• The Hedley Building on River south of Hoosic in Troy is the former Cluett, Peabody & Co. Arrow Collar/Shirt Factory. According to Jack & Diana Waite (Industrial Archeology), the company was founded in 1850, but this plant was built in 1917. Eventually Arrow moved south and the building has been resurrected as an office building. In the restoration, the original multipane industrial windows were replaced by large panes of glass, but there appear to be a few of the original ones left. But still, notice how the top and bottom floors are separated out from the middle floors.

Colonial Revival

Beaux Arts is a specialized form of Colonial Revival but over time, Beaux Arts got simplier and in a sense morphed in to Colonial Revival. (So it is subjective whether a building is Beaux Arts or Colonial Revival.)

  • The Colonial Revival Hendrick Hudson Hotel in Troy is 7 stories tall. The first story is clearly marked off, in white. And the upper floor is separate by a simple concrete stringer course connecting the sills.

  • The WYCA in Troy is a Colonial Revival/modest Beaux Arts structure. The main thing here is that the first and top floors are set off by a concrete stringer course. Note the balustrade along the cornice. And the front entranceway is the "paste-on" temple front so typical of the Georgian a.k.a. Colonial style.

  • The Caldwell Apartments on Second and State are sort of hard to categorize, but I guess it is a sort of Colonial Revival. But note how the first floor is separated out by the use of concrete, while the top floor with its numerous bay windows, is almost like an oversized cornice.

  • The Monument Square Apartments on River opposite City Hall also have the first, second, and top stories separated visually from the middle floors. (All it takes is a little strip styrene to do this.)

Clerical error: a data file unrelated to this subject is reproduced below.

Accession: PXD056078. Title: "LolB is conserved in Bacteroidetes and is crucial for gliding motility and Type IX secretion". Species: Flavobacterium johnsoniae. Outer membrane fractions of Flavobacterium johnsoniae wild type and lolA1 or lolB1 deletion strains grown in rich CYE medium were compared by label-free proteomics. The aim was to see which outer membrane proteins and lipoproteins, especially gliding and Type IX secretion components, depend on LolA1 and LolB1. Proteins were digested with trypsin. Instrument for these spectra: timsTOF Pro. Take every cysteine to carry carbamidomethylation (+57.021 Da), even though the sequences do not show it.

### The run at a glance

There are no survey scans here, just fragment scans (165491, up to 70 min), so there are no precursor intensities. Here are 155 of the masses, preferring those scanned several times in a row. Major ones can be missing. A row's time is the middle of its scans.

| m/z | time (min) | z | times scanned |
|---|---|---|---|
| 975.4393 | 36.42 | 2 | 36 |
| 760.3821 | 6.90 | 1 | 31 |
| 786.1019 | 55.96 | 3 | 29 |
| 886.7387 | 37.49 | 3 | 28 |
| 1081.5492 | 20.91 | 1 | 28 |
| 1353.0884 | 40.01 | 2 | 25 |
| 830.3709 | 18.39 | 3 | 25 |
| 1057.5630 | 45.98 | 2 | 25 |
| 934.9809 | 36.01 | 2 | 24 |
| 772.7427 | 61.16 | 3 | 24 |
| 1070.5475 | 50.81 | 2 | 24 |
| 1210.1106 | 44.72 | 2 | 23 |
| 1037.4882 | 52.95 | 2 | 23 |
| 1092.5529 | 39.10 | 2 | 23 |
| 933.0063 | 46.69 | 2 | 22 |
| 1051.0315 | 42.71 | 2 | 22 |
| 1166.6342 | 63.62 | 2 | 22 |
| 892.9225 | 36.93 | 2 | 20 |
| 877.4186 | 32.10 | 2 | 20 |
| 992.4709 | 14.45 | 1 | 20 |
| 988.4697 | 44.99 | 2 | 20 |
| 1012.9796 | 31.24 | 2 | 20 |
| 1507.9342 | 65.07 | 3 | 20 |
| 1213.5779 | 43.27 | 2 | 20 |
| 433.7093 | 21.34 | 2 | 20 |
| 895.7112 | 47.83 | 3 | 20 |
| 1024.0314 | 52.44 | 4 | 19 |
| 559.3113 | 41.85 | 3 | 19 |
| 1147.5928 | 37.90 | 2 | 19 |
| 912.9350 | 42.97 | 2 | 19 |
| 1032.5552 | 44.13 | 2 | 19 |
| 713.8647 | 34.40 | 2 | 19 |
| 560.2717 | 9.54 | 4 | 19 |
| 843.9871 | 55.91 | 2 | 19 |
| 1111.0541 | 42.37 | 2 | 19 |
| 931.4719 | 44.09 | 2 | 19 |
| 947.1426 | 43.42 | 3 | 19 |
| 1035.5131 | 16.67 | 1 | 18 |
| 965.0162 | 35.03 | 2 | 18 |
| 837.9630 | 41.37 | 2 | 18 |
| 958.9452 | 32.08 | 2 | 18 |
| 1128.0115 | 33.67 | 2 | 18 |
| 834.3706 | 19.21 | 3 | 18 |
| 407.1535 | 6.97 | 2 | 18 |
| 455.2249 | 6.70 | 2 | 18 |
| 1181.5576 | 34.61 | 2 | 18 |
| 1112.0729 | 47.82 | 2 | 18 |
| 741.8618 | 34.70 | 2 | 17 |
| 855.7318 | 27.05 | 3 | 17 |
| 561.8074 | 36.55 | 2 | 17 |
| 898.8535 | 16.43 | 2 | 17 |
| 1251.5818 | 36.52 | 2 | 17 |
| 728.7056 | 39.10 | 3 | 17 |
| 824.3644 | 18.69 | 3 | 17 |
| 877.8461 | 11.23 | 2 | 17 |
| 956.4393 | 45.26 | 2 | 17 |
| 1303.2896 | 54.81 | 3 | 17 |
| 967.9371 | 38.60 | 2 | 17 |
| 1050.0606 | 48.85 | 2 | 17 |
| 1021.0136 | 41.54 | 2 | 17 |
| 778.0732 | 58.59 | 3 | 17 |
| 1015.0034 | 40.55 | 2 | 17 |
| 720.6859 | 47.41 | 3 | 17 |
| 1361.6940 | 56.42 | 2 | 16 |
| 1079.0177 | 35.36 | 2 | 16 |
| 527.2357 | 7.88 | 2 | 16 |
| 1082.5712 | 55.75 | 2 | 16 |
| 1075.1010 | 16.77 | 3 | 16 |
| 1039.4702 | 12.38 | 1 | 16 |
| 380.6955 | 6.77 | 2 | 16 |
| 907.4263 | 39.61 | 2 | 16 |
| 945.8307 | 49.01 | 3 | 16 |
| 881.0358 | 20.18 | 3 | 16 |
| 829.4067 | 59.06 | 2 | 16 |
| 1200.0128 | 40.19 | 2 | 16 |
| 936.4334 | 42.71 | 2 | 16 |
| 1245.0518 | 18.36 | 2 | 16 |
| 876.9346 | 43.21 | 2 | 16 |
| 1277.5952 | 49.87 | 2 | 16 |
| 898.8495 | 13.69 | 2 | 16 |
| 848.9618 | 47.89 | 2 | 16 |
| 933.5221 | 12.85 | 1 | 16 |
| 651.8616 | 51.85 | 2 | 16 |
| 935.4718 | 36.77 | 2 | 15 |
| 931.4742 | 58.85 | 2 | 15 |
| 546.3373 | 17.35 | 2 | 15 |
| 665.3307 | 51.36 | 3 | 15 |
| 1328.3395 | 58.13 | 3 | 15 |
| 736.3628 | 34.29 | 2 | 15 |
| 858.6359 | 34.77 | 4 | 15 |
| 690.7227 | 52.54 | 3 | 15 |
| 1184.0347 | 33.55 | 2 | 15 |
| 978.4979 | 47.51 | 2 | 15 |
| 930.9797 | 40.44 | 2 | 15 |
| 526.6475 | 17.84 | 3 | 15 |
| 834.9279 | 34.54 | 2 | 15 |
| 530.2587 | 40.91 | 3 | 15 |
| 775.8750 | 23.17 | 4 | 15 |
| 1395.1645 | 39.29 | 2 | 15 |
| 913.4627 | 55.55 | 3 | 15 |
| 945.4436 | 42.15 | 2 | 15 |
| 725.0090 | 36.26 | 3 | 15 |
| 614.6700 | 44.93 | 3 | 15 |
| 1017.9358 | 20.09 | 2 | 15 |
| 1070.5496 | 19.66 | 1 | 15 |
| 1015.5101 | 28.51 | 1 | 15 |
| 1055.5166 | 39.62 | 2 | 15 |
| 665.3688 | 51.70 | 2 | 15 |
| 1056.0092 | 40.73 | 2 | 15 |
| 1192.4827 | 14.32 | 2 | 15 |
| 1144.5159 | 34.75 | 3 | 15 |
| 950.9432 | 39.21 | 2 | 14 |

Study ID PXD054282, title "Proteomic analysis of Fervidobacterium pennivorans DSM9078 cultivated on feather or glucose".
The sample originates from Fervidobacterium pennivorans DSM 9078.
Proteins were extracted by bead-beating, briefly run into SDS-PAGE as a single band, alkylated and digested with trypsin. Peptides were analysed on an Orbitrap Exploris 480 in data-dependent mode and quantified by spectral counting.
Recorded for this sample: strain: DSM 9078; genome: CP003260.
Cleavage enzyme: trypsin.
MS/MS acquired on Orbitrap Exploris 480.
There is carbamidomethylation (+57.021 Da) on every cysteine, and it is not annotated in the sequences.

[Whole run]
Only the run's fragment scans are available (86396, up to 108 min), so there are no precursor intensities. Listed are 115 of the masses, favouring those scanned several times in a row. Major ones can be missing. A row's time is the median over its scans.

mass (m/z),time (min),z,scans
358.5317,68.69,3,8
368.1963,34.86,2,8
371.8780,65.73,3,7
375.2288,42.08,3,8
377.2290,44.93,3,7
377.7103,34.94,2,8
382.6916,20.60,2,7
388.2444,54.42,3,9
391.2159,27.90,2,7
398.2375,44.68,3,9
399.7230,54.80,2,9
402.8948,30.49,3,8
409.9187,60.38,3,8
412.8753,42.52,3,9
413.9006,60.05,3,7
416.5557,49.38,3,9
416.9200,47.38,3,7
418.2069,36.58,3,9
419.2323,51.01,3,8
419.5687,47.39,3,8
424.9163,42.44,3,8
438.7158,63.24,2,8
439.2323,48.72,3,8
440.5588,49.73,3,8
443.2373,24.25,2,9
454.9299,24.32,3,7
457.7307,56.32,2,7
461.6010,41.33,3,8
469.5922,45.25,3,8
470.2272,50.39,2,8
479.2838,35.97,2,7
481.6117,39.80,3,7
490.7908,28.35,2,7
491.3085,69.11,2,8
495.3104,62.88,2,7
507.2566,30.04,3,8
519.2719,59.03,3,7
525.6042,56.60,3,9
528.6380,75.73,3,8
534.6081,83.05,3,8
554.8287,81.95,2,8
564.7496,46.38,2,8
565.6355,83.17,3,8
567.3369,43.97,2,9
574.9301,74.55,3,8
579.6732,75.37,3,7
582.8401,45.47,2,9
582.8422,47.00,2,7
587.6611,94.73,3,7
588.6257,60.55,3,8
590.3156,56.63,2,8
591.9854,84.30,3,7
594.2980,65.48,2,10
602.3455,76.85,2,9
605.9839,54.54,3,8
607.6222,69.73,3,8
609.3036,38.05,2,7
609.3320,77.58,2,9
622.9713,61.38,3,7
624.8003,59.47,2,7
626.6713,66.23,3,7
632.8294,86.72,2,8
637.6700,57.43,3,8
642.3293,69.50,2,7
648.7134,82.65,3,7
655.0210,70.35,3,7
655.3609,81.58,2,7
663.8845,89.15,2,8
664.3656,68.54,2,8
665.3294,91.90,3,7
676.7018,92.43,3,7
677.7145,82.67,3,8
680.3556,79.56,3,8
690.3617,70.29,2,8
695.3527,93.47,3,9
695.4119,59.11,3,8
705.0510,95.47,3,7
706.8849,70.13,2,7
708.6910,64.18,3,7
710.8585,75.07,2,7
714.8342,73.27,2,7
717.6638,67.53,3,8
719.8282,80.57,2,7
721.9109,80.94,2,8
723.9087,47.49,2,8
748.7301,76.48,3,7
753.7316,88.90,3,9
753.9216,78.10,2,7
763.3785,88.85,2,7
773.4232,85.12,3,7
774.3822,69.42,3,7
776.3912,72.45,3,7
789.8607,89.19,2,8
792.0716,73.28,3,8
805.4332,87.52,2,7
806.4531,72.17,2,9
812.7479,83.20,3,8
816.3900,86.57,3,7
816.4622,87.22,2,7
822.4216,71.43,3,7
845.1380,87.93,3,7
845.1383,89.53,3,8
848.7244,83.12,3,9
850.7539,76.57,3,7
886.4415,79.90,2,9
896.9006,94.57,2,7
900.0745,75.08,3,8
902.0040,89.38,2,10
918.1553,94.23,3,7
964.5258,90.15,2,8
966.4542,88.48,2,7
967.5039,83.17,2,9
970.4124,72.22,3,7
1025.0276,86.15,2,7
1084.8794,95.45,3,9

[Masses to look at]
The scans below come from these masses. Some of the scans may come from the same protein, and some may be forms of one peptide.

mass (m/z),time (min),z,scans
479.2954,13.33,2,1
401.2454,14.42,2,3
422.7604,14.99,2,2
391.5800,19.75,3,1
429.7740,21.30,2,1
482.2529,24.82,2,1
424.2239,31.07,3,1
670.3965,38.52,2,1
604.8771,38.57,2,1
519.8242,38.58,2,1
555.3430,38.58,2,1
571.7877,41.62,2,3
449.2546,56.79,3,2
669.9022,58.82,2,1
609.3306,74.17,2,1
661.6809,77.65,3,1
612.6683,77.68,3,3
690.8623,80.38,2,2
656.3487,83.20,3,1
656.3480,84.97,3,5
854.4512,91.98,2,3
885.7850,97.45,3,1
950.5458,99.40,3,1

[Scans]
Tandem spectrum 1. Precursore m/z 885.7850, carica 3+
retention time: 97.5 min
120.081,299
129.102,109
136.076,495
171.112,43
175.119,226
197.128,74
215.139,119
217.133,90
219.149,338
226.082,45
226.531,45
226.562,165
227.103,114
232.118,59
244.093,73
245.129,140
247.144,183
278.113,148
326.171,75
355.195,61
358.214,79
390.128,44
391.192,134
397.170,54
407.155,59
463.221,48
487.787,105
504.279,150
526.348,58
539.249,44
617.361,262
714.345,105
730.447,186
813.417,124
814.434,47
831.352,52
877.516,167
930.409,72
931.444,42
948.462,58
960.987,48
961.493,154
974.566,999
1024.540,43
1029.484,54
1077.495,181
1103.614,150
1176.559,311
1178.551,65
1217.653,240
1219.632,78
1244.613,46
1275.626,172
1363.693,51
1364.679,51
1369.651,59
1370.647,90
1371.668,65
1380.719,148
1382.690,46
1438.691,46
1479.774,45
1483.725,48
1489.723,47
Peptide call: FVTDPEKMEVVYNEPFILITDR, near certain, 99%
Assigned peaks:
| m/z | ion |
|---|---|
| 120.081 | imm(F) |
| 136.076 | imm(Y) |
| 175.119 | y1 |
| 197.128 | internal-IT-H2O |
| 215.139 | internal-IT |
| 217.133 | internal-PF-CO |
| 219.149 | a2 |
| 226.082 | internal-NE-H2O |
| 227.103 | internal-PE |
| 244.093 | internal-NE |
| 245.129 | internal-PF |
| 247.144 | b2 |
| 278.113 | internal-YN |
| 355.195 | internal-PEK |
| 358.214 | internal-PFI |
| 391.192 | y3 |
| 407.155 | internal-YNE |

Art Deco

The Art Deco style was designed specially as a way to treat skyscrapers. It's main spotting feature is the set-back, which came about under zoning laws.

  • This Art Deco skyscraper in Rutland, VT has a story-tall "cornice" and the first floor is set off from the rest of the building.

  • The City Hall in Kansas City.

  • The Kansas City Power & Light Co.

  • The Chemco Tower Building in Syracuse, NY. It looks like a lot of City Classic kits were used.

  • One of my favorite examples of Art Deco is the Alfred Smith Office Building in Albany.

  • Another classic example was the former Montgomery Ward building in Menands, NY (just north of Albany). It was built in 1929 and was both a department store and distribution center.


  • This fabulous four-story store on the corner of Fifth and Fulton had quite different treatment per story. This is a High Victorian Gothic building (note the pointed arches over the windows), similar to the Rice building but without the mansard roof. Also note the double-thick brick walls at the windows, a Troy hallmark.

  • One of Troy's masterpieces is the Troy Savings Bank. Its architecture is quite unique, but not the different treatments per floor.
By the way, the top of the building is a music hall, with some of the best acoustics in the world. (They don't know exactly why, but they so dread making any change that would affect the acoustics, the hall still has its original hard wood seats, and they refuse to air condition it, so the hall doesn't get used during the summer.)

  • The Champlain Silk Mill in Whitehall, NY was a 6-story affair. But the first two floors are treated to look like a foundation, and the top floor has different, semicircular-arched windows.

  • Okay, a little truth in advertising. Not ALL steam-era structures did this. The Quackenbush Warehouse, I believe in Albany, had all upper floors identical.

  • This five-story factory on River Street, now the home of Marvin Neitzel, is also separated into a 1/3/1 pattern. According to Jack & Diana Waite (Industrial Archeology), the original Troy Waste Manufacturing Co. (est. 1883) caught on fire in 1907 and all the cotton waste kept burning for two full months, the longest fire in Troy. This new plant was built shortly thereafter, and the company lasted until 1943.

  • The Burdett Building (probably named after the same prominent Troy citizen as the street on which Davison Hall is located) on River Street at the foot of Broadway is hard to classify. (Maybe a Beaux Arts, as the pilasters seem to be treated like Grecian columns.) But the main thing is that the first two stories are grouped and separated from the top three. (The building is undergoing a major renovation, which is why the mismatched paint job.)
By the way, the RiverSpark Visitor Center used to be in the basement of this building.


See High-Rises.